The aesthetic and musical changes between the “Saturation” trilogy and all subsequent albums were not just happenstance, though. They were undeniably intensified by the departure of founding member Ameer Vann. In May 2018, Vann was accused of sexual misconduct and emotional abuse by multiple women. He responded to the claims on Twitter in a series of since-deleted tweets, writing “Although my behavior has been selfish, childish and unkind, I have never criminally harmed anyone or disrespected their boundaries. I have never had relations with a minor or violated anybody’s consent.” Brockhampton responded by ousting Vann. 

Vann was the face of the “Saturation” album covers and contributed immensely to their success. His gritty, deep voice and pessimistic bars provided a much-needed counterpoint to the pop-indie-softboi sensitivity of other members, helping to ground a group that relied on a balancing act of stylistic differences to make their songs work.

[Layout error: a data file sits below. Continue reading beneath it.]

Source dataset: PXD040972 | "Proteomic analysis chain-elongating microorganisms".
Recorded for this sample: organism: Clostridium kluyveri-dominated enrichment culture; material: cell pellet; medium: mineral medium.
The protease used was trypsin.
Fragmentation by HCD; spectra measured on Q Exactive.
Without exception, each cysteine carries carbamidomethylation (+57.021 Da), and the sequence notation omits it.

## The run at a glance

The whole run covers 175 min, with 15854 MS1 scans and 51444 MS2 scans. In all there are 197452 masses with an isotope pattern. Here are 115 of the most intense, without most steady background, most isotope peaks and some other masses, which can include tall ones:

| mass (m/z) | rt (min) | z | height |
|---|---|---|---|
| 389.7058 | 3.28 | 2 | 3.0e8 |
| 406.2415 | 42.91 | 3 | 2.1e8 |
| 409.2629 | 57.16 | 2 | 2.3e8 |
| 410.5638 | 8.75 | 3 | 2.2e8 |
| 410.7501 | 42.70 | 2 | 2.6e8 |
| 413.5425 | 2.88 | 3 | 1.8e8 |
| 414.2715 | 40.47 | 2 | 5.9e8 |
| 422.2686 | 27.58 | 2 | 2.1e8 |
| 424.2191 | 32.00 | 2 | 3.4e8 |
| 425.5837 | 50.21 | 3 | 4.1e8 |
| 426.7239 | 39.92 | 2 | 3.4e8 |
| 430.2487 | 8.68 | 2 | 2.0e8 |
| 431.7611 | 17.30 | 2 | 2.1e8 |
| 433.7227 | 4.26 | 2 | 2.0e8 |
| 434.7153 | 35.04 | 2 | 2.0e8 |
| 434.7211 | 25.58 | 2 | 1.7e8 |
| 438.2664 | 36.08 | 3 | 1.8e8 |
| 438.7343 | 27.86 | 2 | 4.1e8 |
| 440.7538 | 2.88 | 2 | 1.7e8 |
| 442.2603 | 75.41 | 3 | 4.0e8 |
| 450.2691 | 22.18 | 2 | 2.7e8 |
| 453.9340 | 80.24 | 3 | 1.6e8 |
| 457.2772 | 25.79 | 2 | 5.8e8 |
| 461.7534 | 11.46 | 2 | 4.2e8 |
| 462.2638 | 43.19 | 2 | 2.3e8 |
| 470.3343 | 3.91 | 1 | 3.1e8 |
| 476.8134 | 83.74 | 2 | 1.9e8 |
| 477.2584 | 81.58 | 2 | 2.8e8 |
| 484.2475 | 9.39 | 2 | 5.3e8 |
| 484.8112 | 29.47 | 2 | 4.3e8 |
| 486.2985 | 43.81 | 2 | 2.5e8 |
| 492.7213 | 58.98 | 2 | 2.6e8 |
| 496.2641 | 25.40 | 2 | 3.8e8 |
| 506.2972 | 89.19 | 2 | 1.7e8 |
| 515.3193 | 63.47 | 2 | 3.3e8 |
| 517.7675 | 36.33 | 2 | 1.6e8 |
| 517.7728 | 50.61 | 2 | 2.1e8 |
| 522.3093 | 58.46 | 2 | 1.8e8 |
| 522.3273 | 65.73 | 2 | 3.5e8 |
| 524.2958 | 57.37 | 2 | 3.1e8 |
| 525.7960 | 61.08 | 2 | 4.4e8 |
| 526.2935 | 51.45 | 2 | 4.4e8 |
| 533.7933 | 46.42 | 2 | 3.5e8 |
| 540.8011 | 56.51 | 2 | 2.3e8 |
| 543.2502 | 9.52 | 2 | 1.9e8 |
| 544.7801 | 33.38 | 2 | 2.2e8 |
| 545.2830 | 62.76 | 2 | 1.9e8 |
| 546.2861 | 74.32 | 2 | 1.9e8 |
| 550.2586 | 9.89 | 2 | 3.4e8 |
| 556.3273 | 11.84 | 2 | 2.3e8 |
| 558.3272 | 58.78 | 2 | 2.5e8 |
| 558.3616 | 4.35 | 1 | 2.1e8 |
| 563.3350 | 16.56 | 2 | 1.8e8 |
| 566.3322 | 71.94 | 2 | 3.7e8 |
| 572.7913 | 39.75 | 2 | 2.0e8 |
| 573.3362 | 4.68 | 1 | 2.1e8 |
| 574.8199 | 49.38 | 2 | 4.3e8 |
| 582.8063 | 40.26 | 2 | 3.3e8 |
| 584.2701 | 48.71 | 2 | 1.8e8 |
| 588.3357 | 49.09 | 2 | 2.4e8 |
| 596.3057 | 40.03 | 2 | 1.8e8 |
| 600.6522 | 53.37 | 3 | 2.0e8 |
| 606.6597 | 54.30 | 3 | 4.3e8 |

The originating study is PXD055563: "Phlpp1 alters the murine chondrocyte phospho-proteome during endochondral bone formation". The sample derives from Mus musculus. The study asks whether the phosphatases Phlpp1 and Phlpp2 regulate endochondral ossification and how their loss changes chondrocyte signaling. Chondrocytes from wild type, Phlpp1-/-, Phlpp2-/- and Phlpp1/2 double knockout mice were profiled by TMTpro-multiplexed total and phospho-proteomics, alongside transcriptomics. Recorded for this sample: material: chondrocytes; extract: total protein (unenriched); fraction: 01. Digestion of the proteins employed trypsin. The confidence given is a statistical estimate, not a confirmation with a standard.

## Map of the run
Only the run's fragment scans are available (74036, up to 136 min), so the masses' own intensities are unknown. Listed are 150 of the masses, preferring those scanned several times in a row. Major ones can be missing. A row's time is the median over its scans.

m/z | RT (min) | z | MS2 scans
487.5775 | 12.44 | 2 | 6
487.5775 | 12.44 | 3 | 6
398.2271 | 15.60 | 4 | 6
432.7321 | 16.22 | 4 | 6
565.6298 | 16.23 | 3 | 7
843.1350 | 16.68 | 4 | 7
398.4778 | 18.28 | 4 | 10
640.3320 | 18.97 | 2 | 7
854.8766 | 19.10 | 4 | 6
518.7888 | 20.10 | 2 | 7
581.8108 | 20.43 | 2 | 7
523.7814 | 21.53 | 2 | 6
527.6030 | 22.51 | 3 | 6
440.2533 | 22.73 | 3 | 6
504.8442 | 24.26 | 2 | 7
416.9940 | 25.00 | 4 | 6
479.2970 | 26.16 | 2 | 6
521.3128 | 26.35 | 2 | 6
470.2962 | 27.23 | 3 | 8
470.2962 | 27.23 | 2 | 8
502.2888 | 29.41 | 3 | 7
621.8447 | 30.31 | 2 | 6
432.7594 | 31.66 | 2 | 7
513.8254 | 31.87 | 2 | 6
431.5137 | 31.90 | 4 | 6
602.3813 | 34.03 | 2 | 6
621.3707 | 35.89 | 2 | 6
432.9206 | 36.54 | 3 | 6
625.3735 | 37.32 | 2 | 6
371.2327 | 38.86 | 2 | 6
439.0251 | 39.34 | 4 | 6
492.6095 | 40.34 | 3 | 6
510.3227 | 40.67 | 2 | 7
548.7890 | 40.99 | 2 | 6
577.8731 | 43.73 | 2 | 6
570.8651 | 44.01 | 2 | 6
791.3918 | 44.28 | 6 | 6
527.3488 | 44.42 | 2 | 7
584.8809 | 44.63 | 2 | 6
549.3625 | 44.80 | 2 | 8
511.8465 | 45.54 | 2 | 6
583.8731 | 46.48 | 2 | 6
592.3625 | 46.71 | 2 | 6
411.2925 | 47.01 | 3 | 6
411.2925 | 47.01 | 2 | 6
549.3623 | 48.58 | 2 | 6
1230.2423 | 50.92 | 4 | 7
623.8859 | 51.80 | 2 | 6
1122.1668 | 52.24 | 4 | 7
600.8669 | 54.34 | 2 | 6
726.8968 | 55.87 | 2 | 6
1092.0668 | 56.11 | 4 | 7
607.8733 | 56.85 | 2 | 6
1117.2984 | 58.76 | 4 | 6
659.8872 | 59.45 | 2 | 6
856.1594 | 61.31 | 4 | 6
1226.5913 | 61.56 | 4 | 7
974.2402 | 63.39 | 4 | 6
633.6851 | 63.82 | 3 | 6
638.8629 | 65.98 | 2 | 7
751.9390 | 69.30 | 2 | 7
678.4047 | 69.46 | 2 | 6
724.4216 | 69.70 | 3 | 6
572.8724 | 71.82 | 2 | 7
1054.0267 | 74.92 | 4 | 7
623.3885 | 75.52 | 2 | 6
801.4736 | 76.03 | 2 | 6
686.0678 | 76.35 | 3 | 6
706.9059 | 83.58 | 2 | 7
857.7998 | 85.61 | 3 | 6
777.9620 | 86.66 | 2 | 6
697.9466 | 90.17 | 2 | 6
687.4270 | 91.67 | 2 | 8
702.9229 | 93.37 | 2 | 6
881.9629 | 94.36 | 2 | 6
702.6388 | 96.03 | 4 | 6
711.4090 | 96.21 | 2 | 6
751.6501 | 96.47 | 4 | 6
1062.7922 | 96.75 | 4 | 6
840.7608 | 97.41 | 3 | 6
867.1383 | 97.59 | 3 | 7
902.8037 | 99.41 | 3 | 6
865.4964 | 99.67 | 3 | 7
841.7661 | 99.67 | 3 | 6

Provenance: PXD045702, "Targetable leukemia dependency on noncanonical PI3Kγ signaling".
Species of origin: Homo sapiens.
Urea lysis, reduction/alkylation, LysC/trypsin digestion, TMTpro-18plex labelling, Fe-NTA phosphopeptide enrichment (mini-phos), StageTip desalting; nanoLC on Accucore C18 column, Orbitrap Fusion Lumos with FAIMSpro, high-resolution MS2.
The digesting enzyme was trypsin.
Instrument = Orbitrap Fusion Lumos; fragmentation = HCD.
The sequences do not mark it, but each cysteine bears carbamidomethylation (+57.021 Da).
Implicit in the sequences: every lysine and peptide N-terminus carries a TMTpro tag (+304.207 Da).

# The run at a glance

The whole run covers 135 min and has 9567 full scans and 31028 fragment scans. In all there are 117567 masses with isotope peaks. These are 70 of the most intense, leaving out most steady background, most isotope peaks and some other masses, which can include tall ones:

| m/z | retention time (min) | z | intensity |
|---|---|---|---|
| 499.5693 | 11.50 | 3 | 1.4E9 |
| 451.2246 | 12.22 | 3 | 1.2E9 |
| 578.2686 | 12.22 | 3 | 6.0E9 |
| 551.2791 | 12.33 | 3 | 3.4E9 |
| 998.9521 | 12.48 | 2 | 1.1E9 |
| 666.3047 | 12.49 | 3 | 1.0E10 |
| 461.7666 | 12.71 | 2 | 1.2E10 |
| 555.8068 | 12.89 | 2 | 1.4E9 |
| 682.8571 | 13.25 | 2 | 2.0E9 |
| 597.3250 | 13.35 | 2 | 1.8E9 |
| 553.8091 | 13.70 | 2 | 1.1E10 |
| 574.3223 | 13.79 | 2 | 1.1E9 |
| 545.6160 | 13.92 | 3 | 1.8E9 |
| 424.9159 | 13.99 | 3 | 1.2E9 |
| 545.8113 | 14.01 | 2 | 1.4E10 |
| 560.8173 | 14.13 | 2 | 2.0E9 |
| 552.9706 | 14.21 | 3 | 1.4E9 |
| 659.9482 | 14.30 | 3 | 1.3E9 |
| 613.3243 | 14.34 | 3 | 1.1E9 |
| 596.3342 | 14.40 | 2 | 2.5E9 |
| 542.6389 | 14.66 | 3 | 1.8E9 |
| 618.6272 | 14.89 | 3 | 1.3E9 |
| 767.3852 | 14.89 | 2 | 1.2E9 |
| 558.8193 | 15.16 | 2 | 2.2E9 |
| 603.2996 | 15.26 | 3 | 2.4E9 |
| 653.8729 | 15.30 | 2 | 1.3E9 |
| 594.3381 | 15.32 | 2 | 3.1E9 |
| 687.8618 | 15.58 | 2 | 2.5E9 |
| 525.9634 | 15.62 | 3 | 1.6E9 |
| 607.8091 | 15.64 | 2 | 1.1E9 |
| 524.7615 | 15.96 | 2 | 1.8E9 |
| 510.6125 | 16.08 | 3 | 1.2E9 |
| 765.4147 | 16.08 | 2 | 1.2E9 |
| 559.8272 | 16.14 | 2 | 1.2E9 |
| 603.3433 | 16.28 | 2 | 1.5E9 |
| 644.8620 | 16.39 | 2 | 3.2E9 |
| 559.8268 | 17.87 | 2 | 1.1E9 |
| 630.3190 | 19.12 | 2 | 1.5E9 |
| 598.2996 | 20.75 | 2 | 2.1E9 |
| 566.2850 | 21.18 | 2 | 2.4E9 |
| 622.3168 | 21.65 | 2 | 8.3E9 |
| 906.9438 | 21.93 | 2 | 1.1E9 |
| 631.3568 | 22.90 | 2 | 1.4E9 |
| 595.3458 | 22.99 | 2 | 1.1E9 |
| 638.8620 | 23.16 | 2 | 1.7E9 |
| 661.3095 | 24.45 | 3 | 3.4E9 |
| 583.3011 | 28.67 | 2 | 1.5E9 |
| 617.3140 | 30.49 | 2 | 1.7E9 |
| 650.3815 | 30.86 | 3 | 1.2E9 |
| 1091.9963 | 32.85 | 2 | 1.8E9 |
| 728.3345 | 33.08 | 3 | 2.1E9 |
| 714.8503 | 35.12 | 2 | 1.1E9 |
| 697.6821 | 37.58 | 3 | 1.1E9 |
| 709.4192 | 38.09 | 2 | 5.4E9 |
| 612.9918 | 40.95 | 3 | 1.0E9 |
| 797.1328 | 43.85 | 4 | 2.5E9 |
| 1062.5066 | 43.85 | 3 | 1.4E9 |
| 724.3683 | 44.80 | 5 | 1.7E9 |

When seven or eight people are on the same song, they can’t all be melodic singers and rappers or it starts to feel repetitive; Vann’s voice was crucial in keeping the songs dynamic. The two best songs on “Roadrunner” are “Buzzcut” and “Chain On” thanks to guest verses from Danny Brown and JPEGMAFIA, demonstrating how the group has had to turn to features to mimic the sonic contrasts they once had with Vann.

The calm and melodic beats of “Roadrunner” provide the backbone to a couple infectious songs, despite the project as a whole feeling lackluster. “Chain On” is a nicely paced head-nodding song, kept interesting with clever and impactful verses from JPEGMAFIA and Dom McLennon addressing racism and police brutality. “Count On Me” is a sweet pop song with a Shawn Mendes-assisted chorus, centered around a reassuring platitude: “It’ll be okay, no matter what they say about us / I know that it’ll be okay.”